Letters

Published: 1998-12-15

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Open Minded

Checked out your web site. Quite thought-provoking. Will follow up on your references. Not totally sold on your views, but I am open-minded. My study of World War II dates back to when I was eight years old (I'm now 31). I am always looking for new info on all aspects of the war. Glad to find you.

C. L.
[by Internet]


No Particular Reason

Here is a book order and, for no particular reason except that you deserve a thousand times this amount, a contribution of $50. Best wishes.

G. A. K.
Baltimore, Md.


Avoid Demeaning Language

I have only recently been attracted to revisionism, and am still searching for answers. As a newcomer, I'd like to pass on an observation that might help strengthen your credibility. The scholarly nature of your work is severely diminished when your writers include demeaning or suggestive language such as "Jewish beanie" or "our traditional enemies." There are less demeaning ways of describing a yarmulke, and if you choose to accuse the ADL or some other group, why not call them by name?

Good luck in your defense efforts. [$100 donation enclosed]

N.K.
New York City


Maintain and Expand

Your review of MacDonald's book, Separation and its Discontents is excellent [May-June 1998 issue]. In addition to the Journal, your book service and web site fulfill an important role. I hope you can manage to maintain, and expand, all three. I greatly admire your difficult but important work.

W. G.
Tallahassee, Florida


Devotee of the Late Tsar

I'm of Jewish ancestry (converted to Christianity), but I agree with the views and aims of the IHR. I am a devotee of the late Tsar of Russia, and I like the book reprinted by the IHR, The Last Days of the Romanovs, by Robert Wilton. Keep up the good work.

Annette M.
[by internet]


Lindbergh's Place in History

A good example of historical distortion and brainwashing in our society can be found in a new book by Reeve Lindbergh, the youngest of the six children of Charles Lindbergh, the famous aviator, and Anne Morrow Lindbergh. Portions of her book, Under a Wing, also appear in The New Yorker (Aug. 24 and 31, 1998). Reeve, a novelist and author of children's books, writes about growing up as a child of one of America's most famous personalities, including the legacy of his heroic May 1927 trans-Atlantic solo flight, and the much-publicized kidnapping and murder in 1932 of his first child. " ... When I got to Radcliffe, in 1963," she recounts, "I found out that the flight and the kidnaping were much less interesting to other students than my father's prewar activities were. Some of my friends confessed that they were surprised to find that they liked me, considering that my father was a Fascist."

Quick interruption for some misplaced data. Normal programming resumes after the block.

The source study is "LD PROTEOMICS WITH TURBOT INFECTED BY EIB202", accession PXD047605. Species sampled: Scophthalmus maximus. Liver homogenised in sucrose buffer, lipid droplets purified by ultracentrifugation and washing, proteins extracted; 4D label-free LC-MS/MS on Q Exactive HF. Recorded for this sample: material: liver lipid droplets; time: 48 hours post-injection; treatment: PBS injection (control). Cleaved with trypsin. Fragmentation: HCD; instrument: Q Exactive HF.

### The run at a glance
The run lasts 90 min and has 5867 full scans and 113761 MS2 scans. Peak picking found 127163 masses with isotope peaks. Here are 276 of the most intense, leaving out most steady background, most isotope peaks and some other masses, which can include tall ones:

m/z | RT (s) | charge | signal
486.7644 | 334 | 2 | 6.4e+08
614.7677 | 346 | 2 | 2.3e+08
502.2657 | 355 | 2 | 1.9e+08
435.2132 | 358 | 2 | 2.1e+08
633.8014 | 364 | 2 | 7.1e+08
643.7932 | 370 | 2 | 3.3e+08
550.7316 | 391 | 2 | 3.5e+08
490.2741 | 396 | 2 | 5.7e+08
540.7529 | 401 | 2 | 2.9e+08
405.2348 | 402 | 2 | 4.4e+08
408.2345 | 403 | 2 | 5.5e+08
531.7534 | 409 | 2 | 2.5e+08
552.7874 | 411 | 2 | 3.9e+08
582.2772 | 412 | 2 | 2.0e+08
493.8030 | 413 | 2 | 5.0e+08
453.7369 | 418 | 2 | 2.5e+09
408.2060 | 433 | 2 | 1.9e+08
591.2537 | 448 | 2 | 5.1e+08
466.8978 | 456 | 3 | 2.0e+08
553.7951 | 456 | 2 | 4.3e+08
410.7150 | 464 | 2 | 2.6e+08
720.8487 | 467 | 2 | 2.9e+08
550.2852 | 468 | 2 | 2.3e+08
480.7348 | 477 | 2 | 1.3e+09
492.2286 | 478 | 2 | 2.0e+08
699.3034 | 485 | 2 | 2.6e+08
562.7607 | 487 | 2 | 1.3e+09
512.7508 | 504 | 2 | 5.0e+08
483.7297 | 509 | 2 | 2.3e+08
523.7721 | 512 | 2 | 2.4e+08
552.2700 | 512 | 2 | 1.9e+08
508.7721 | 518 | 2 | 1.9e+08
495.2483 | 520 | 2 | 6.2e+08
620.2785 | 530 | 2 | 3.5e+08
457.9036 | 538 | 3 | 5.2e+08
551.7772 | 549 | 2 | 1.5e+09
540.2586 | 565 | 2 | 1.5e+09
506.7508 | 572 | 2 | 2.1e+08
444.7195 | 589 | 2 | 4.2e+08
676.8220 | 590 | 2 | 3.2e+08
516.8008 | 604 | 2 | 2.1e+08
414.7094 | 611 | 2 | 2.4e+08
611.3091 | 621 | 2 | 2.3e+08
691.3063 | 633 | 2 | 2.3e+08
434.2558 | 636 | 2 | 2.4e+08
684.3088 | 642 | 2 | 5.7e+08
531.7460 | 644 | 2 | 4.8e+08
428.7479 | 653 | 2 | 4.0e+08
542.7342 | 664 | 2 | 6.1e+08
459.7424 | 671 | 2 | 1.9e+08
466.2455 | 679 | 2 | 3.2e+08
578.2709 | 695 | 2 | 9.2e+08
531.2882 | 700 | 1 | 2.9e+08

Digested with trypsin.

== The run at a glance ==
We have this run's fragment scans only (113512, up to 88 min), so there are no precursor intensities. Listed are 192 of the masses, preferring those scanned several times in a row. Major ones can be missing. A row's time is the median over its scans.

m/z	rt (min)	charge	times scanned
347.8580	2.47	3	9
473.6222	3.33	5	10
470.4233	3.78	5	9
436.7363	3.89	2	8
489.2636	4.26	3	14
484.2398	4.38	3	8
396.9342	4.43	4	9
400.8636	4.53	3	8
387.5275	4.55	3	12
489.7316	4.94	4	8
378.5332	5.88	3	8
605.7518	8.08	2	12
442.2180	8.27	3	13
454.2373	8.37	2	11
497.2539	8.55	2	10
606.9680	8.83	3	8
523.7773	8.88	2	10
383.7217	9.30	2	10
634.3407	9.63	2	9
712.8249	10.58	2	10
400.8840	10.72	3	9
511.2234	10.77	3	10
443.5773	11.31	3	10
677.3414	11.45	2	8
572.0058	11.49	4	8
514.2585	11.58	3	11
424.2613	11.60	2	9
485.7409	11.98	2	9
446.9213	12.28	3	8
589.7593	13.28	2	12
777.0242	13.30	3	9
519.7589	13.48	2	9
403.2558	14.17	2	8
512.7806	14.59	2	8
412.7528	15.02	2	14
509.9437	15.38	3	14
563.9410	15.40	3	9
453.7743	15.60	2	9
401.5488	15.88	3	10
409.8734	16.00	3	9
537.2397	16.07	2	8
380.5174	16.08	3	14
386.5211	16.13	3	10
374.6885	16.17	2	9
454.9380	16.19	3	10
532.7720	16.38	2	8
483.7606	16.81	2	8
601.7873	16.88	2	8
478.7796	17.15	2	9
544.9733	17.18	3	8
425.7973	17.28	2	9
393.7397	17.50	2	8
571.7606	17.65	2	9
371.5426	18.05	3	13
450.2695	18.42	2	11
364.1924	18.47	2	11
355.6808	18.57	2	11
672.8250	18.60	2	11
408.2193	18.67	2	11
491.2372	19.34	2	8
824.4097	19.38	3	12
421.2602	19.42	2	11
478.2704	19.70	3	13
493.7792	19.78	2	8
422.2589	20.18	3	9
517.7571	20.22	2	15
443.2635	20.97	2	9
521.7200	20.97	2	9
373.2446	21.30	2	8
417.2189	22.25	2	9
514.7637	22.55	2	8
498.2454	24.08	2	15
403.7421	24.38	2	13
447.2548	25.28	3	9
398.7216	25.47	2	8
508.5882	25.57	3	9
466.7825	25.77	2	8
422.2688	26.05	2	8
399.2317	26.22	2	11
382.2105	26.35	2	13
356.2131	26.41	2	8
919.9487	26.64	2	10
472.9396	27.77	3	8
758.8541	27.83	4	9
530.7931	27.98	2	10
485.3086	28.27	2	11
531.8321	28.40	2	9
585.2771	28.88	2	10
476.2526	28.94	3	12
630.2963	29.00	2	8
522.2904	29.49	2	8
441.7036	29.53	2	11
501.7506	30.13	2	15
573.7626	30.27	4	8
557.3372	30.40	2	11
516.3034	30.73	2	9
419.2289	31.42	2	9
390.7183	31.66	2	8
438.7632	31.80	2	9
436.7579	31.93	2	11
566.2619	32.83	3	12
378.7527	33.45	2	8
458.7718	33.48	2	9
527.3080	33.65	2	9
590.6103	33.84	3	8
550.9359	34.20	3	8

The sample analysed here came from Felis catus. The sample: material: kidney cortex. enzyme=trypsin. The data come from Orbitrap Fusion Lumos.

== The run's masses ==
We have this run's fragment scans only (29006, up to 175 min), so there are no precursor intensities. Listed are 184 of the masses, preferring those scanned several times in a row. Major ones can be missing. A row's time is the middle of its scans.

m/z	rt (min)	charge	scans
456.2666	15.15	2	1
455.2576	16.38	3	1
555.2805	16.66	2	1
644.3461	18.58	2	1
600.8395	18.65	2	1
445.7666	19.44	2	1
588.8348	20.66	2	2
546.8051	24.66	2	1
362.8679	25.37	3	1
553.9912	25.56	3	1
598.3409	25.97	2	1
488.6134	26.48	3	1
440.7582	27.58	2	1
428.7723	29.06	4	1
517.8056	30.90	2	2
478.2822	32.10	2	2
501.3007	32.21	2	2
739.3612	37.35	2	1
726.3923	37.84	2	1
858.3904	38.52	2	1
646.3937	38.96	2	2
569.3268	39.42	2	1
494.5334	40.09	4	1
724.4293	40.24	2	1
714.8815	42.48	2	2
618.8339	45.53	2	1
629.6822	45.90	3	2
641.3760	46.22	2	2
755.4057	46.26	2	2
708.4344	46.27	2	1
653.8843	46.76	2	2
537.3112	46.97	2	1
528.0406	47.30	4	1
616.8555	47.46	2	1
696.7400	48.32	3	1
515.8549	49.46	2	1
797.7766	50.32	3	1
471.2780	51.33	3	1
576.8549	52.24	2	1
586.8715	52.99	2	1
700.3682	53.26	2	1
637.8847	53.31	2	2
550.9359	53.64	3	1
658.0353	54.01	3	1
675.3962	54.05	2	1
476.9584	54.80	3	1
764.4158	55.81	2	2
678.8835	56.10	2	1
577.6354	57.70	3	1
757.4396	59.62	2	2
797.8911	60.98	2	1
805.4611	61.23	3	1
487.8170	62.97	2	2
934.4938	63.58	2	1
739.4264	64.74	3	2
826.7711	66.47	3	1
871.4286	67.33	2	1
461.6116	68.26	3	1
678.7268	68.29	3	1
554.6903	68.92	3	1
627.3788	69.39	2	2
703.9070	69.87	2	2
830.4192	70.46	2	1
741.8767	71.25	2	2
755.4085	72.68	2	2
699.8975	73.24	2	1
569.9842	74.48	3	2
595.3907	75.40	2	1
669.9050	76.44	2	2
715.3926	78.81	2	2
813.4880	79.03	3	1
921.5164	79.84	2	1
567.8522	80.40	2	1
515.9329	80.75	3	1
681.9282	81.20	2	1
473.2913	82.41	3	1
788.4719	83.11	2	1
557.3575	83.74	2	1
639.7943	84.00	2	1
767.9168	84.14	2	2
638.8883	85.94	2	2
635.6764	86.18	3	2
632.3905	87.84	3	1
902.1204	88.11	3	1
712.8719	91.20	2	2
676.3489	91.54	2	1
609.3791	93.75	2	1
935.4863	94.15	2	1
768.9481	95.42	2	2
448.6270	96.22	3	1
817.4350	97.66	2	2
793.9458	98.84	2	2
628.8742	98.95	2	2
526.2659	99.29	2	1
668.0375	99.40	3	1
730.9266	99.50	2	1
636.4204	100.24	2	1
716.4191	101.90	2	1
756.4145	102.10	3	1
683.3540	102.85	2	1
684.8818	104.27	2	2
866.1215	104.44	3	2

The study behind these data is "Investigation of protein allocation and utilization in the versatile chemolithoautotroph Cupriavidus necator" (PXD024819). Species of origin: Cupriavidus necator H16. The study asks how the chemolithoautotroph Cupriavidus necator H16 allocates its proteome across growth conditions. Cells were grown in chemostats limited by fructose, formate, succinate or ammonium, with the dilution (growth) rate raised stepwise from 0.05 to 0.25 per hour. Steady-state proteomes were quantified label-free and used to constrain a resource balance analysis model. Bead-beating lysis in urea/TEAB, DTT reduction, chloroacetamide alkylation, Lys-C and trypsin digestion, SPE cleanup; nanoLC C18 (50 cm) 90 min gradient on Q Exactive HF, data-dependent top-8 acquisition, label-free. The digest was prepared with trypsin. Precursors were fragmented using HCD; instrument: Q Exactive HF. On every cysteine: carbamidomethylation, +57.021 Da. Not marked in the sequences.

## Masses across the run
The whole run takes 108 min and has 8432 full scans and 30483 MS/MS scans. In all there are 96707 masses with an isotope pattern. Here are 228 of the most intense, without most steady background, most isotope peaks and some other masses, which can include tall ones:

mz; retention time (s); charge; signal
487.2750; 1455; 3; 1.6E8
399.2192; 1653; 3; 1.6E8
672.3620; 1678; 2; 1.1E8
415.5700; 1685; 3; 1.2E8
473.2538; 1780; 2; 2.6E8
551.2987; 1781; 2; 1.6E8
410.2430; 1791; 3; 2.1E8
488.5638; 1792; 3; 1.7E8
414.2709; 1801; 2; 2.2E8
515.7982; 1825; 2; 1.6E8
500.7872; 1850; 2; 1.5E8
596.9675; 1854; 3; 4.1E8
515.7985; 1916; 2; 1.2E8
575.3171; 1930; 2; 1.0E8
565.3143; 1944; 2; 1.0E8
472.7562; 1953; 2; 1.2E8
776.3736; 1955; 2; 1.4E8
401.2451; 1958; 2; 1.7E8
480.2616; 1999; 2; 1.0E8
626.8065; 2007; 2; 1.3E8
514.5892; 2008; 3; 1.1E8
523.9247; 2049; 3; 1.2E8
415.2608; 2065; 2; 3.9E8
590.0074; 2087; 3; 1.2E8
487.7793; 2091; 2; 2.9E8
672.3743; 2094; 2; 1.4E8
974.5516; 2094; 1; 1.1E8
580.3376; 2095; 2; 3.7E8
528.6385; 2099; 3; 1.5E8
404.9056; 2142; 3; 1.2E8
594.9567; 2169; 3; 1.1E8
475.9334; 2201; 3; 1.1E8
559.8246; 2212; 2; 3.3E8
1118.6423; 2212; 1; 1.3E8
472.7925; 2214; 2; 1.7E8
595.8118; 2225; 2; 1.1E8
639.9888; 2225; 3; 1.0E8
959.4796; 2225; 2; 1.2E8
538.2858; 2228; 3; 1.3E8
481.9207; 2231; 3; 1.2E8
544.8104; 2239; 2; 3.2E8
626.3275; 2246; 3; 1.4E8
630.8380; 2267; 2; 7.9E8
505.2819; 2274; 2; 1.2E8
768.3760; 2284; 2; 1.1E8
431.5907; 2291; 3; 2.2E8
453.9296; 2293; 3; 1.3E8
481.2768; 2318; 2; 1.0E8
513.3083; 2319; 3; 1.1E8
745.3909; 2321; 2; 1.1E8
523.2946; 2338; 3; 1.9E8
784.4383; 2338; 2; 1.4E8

She also discusses the speeches made by her father in 1941 on behalf of the America First Committee, the main organization opposed to United States involvement in the war then raging in Europe. Reeve Lindbergh relates that she was "devastated" when she first heard a recording of her father's widely criticized speech in Des Moines on September 11, 1941, in which he named the "powerful elements" that were pushing America into war. The groups, he said, "responsible for changing our national policy from one of neutrality and independence to one of entanglement in European affairs ... are the British, the Jewish and the Roosevelt administration." Upon hearing this, writes Reeve, "I was transfixed and horrified, ablaze with shame and fury."

In fact, what her father had said was precisely the truth.

Perhaps Miss Lindbergh is unaware that in 1941, especially after the outbreak of war between Germany and the USSR, the vast majority of Americans wanted no involvement in a war to make the world safe for Bolshevism. That's why her father's 1941 speeches were delivered to enthusiastic overflow audiences.

If Lindbergh and the America First Committee had been successful in frustrating Roosevelt's campaign to involve us in war, we would have been spared not only the American casualties of the Second World War, and, in all probability, nearly half a century of the dangerous and costly "cold war."

Instead of "shame and fury," Reeve Lindbergh should take pride in her father's brave and principled stand.

Charles E. Weber
Tulsa, Okla.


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Author(s): Charles E. Weber , et al.
Title: Letters
Sources: The Journal of Historical Review, vol. 17, no. 5 (September/October 1998), p. 32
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Published: 1998-12-15
First posted on CODOH: Jan. 26, 2013, 6 p.m.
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